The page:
My Fast Food & Wine Pairing Experience: Pancheros

After reading an article recently about pairing fast food options with wine, I decided to try my own version to see if it was even worth attempting to pair in my opinion.  I decided that I would like to try the concept of fast food pairing with some of my favorite carry-out options.  I want to test a spicy Chinese dish with a Rose, a local fried chicken joint with a barrel fermented Chardonnay, a local pizzeria pairing as well as a burger pairing from the local dive bar that dishes out some fabulous, juicy burgers and hand-cut fries.  My first experiment was with one of my go-to lunch/dinner on the run stops, Pancheros.

One evening I stopped at Pancheros Mexican Grill and bought a steak and carnita burrito with chips and salsa for dinner.  For those of you unfamiliar with Pancheros, it is similar to a Chipotle.  They make their own homemade tortillas and press them fresh when you order and load up the burrito with your choice of proteins and fresh vegetables (along with the typical rice and beans). In a word, delicious. On my drive home, I decided that I would try to pair it with a red wine that I had at home.  Upon finding a Tempranillo on my shelf, I decided to go for it. The Tempranillo was from Spain, the burrito derives from Mexico.  They speak Spanish in both countries.  That seemed like enough reason for me to pair them.  In all seriousness, I thought the flavors from this wine would compliment the pulled pork in my burrito.  This pairing did not fail me.  The particular wine I purchased was fairly weak in intensity, but the savory spice flavors in the wine married with the acidity of the pico de gallo and chips as well as the fresh veggies and meat in the burrito.  I would definitely put this combo together again!

Alamos Red Blend

Alamos

Red Blend (Malbec, Bonarda and Tempranillo)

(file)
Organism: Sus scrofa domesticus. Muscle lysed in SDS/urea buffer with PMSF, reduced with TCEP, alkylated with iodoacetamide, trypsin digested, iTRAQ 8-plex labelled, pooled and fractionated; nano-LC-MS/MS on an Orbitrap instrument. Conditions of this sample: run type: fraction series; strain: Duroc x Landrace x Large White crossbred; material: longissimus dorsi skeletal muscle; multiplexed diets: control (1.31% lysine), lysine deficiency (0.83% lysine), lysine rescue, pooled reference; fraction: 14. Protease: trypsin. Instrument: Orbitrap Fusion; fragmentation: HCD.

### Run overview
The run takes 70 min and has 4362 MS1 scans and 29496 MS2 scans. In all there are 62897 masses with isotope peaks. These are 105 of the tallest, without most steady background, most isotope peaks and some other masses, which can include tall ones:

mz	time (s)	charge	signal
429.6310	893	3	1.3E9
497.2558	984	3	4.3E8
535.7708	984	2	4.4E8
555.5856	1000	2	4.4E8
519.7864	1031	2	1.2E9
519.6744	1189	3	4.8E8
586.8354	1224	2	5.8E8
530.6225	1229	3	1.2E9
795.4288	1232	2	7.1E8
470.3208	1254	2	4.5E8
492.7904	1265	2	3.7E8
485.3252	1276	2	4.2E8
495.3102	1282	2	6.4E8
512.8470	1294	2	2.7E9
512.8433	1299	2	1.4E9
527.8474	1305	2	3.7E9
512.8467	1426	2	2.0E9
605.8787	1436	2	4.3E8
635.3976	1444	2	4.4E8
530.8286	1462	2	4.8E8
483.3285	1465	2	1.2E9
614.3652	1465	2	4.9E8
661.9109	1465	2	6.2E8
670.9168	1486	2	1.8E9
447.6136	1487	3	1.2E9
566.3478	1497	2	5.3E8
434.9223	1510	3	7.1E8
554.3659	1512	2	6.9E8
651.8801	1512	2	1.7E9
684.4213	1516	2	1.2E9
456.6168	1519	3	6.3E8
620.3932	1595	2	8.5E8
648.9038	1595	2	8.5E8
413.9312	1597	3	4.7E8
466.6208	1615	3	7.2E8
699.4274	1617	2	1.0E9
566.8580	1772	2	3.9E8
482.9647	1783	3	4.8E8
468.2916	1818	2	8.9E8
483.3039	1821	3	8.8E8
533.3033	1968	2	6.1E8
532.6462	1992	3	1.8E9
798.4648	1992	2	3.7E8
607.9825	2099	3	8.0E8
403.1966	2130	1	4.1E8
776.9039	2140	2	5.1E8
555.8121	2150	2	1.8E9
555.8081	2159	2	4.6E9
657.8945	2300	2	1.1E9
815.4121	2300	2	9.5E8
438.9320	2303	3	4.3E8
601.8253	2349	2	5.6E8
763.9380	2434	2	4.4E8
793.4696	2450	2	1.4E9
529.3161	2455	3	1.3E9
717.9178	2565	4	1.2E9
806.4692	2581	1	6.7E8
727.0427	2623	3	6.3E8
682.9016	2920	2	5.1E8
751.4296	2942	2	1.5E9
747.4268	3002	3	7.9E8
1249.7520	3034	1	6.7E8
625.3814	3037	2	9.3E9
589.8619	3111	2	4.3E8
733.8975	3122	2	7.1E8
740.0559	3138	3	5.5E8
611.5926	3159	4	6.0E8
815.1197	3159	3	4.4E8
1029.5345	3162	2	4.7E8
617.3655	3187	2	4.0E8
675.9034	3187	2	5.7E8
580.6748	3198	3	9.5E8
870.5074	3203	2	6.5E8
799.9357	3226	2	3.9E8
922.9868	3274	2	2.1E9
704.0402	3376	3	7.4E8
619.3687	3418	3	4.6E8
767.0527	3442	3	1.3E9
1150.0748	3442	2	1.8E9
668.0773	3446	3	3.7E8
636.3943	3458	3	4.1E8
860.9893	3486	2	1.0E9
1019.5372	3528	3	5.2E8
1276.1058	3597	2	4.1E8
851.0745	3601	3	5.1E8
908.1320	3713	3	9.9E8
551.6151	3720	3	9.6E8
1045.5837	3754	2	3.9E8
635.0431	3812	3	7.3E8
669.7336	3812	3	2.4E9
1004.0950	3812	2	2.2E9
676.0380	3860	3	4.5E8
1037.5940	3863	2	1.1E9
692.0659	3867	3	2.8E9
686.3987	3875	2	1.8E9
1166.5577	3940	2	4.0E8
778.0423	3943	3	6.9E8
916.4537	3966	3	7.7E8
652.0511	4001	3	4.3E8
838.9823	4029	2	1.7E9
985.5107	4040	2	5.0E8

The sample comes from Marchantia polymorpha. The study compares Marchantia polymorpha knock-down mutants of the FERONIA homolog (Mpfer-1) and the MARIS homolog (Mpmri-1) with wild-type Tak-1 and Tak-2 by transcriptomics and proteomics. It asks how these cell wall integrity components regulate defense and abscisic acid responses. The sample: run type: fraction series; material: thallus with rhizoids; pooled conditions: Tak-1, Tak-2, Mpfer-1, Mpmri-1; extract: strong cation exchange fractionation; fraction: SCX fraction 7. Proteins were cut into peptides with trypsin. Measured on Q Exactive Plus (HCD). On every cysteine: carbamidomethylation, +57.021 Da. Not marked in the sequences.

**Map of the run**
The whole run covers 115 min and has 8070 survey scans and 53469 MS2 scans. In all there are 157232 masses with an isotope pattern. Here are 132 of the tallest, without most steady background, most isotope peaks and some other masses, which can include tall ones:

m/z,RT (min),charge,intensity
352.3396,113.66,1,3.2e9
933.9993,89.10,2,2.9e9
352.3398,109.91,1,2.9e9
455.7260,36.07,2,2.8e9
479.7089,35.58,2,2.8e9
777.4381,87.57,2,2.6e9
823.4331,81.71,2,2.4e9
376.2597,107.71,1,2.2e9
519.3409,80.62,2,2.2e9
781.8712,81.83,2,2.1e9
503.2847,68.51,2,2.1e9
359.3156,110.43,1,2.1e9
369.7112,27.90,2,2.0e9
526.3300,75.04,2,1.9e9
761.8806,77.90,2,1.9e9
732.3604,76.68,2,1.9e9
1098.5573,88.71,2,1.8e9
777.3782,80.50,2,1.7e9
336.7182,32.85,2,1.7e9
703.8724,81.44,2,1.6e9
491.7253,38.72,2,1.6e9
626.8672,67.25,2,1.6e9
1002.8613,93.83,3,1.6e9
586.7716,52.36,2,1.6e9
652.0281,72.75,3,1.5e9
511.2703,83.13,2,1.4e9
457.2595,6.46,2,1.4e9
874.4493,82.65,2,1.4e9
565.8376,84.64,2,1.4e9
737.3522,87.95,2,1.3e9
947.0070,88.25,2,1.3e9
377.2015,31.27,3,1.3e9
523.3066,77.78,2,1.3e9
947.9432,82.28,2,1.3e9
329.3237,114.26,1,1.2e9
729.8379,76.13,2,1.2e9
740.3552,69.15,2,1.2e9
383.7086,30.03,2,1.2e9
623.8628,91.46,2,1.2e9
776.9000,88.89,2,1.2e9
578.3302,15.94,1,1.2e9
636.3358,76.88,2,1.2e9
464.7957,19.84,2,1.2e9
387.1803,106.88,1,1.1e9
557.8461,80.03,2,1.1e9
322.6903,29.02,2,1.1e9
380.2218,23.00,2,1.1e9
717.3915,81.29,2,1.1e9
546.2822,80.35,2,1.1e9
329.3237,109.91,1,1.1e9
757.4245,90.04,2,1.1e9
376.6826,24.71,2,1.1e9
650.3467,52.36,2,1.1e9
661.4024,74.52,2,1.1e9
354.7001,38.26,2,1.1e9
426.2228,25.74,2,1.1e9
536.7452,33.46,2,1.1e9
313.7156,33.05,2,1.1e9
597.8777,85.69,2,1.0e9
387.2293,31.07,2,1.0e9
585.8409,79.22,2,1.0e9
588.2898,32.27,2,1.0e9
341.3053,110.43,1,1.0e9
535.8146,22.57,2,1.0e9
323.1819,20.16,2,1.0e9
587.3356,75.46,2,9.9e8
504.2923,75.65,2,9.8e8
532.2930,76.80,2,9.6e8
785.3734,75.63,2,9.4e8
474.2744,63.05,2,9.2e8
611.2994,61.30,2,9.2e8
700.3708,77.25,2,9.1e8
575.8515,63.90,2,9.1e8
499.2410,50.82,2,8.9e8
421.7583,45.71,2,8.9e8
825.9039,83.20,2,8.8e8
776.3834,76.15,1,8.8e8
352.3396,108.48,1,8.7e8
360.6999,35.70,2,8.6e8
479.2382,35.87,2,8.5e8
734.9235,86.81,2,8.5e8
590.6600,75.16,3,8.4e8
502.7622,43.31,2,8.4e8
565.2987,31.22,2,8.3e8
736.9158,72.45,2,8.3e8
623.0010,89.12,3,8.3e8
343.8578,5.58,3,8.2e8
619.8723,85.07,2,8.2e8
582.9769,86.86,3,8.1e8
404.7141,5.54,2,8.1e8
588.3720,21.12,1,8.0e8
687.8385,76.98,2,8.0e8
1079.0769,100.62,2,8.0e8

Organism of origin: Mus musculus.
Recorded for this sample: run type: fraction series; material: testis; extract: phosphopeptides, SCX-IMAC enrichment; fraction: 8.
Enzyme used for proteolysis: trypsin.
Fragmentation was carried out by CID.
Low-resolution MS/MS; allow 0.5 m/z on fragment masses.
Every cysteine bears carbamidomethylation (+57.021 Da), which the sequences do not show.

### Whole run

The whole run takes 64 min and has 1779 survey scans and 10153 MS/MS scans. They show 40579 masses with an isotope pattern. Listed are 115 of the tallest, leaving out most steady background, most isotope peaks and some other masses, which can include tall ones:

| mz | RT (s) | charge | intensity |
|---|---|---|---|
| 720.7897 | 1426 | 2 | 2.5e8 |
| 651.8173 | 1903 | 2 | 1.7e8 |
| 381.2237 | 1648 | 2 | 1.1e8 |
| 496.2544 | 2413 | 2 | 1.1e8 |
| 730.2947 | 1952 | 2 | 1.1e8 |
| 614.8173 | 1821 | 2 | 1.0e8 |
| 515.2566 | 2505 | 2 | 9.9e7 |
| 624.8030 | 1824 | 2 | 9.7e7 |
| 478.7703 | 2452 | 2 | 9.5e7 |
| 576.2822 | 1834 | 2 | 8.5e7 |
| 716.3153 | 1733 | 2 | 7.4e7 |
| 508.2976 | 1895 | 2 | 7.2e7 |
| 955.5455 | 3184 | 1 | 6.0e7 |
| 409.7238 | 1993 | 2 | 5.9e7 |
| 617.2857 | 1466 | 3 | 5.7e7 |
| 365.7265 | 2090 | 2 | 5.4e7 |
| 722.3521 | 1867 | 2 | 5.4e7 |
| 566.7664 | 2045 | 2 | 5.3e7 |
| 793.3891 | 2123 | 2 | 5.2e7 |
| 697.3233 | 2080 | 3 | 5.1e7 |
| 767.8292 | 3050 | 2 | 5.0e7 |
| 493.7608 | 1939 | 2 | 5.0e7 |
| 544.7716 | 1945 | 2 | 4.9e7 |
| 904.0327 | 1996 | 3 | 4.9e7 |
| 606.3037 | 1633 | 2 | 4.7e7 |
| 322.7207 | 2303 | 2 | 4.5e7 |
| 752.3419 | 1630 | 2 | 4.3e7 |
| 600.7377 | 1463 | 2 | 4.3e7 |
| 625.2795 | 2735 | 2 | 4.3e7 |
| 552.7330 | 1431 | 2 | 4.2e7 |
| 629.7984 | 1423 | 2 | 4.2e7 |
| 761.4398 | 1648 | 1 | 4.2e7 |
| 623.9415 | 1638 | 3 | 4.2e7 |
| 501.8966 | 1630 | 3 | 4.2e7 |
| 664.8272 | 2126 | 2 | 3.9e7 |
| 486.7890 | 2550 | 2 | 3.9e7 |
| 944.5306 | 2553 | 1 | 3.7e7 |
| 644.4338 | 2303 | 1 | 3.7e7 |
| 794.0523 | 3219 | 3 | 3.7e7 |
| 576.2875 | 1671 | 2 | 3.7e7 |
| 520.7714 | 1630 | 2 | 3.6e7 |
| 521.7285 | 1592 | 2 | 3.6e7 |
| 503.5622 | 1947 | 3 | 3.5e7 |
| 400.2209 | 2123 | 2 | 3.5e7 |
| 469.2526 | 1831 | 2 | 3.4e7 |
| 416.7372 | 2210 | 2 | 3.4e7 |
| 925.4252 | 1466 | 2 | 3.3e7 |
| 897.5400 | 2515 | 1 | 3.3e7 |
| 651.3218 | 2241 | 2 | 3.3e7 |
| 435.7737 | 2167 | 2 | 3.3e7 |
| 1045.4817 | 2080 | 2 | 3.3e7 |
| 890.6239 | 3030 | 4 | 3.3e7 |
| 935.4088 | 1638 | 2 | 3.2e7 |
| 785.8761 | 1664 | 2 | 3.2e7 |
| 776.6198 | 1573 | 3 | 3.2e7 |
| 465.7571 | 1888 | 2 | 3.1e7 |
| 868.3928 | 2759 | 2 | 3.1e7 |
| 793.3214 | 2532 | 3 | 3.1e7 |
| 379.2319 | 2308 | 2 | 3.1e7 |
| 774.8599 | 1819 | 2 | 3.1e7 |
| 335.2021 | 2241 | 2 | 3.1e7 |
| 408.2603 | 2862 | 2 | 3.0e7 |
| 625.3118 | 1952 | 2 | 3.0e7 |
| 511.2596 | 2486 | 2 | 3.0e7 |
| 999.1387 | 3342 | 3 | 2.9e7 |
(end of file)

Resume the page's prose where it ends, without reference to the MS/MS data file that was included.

2010

(Mendoza, Argentina)

On Bottle/Website:

* Displays deep, ripe flavors of blackberry and plum with layers of brown spice

* Vineyards lie in the foothills of the Andes Mountains, with intense sunlight and pure snowmelt water

* Embody the richness of this rugged, remote region

* 13.5% ABV

My Notes:

* Appearance:  clear, day bright, medium intensity, ruby/garnet, purple rim, medium plus viscosity

* Nose: sound, clean, medium intensity, aroma/youthful, dark berries, blackberry, brown baking spice

* Palate:  dry, medium bodied, confirms nose, medium plus alcohol, medium intensity, medium complexity, medium length

When I purchased this wine I was on my way to a friend’s house to enjoy a rigatoni dish filled with fresh garden vegetables.  I wanted to pick up a Malbec from Argentina to pair with this meal.  I recognized the Alamos bottle from a review I had recently read and struggled with the choice of the red blend or full Malbec.  Although I do not put a large amount of stock in wine ratings, as everyone’s tastes are subjective, the sign about this particular red blend getting a high rating from Wine Enthusiast did sway my decision.  It was a slightly older vintage than the Malbec, while also having Malbec as the primary grape varietal, so I thought I would take a risk.

I am glad that I purchased this bottle because we were both very pleased with the smooth, slightly spicy taste.  We had a difficult time pinpointing the actual spices, even after clearing out her spice cabinet and comparing the aroma in the wine with the smells of the different spices.  It was a great refresher in one of the tasting exercises I have completed about olfactory acuity.  Ringing in at just above ten dollars, I will certainly purchase this wine again in the near future.  It paired very well with the tomato, basil and other vegetables in our dish.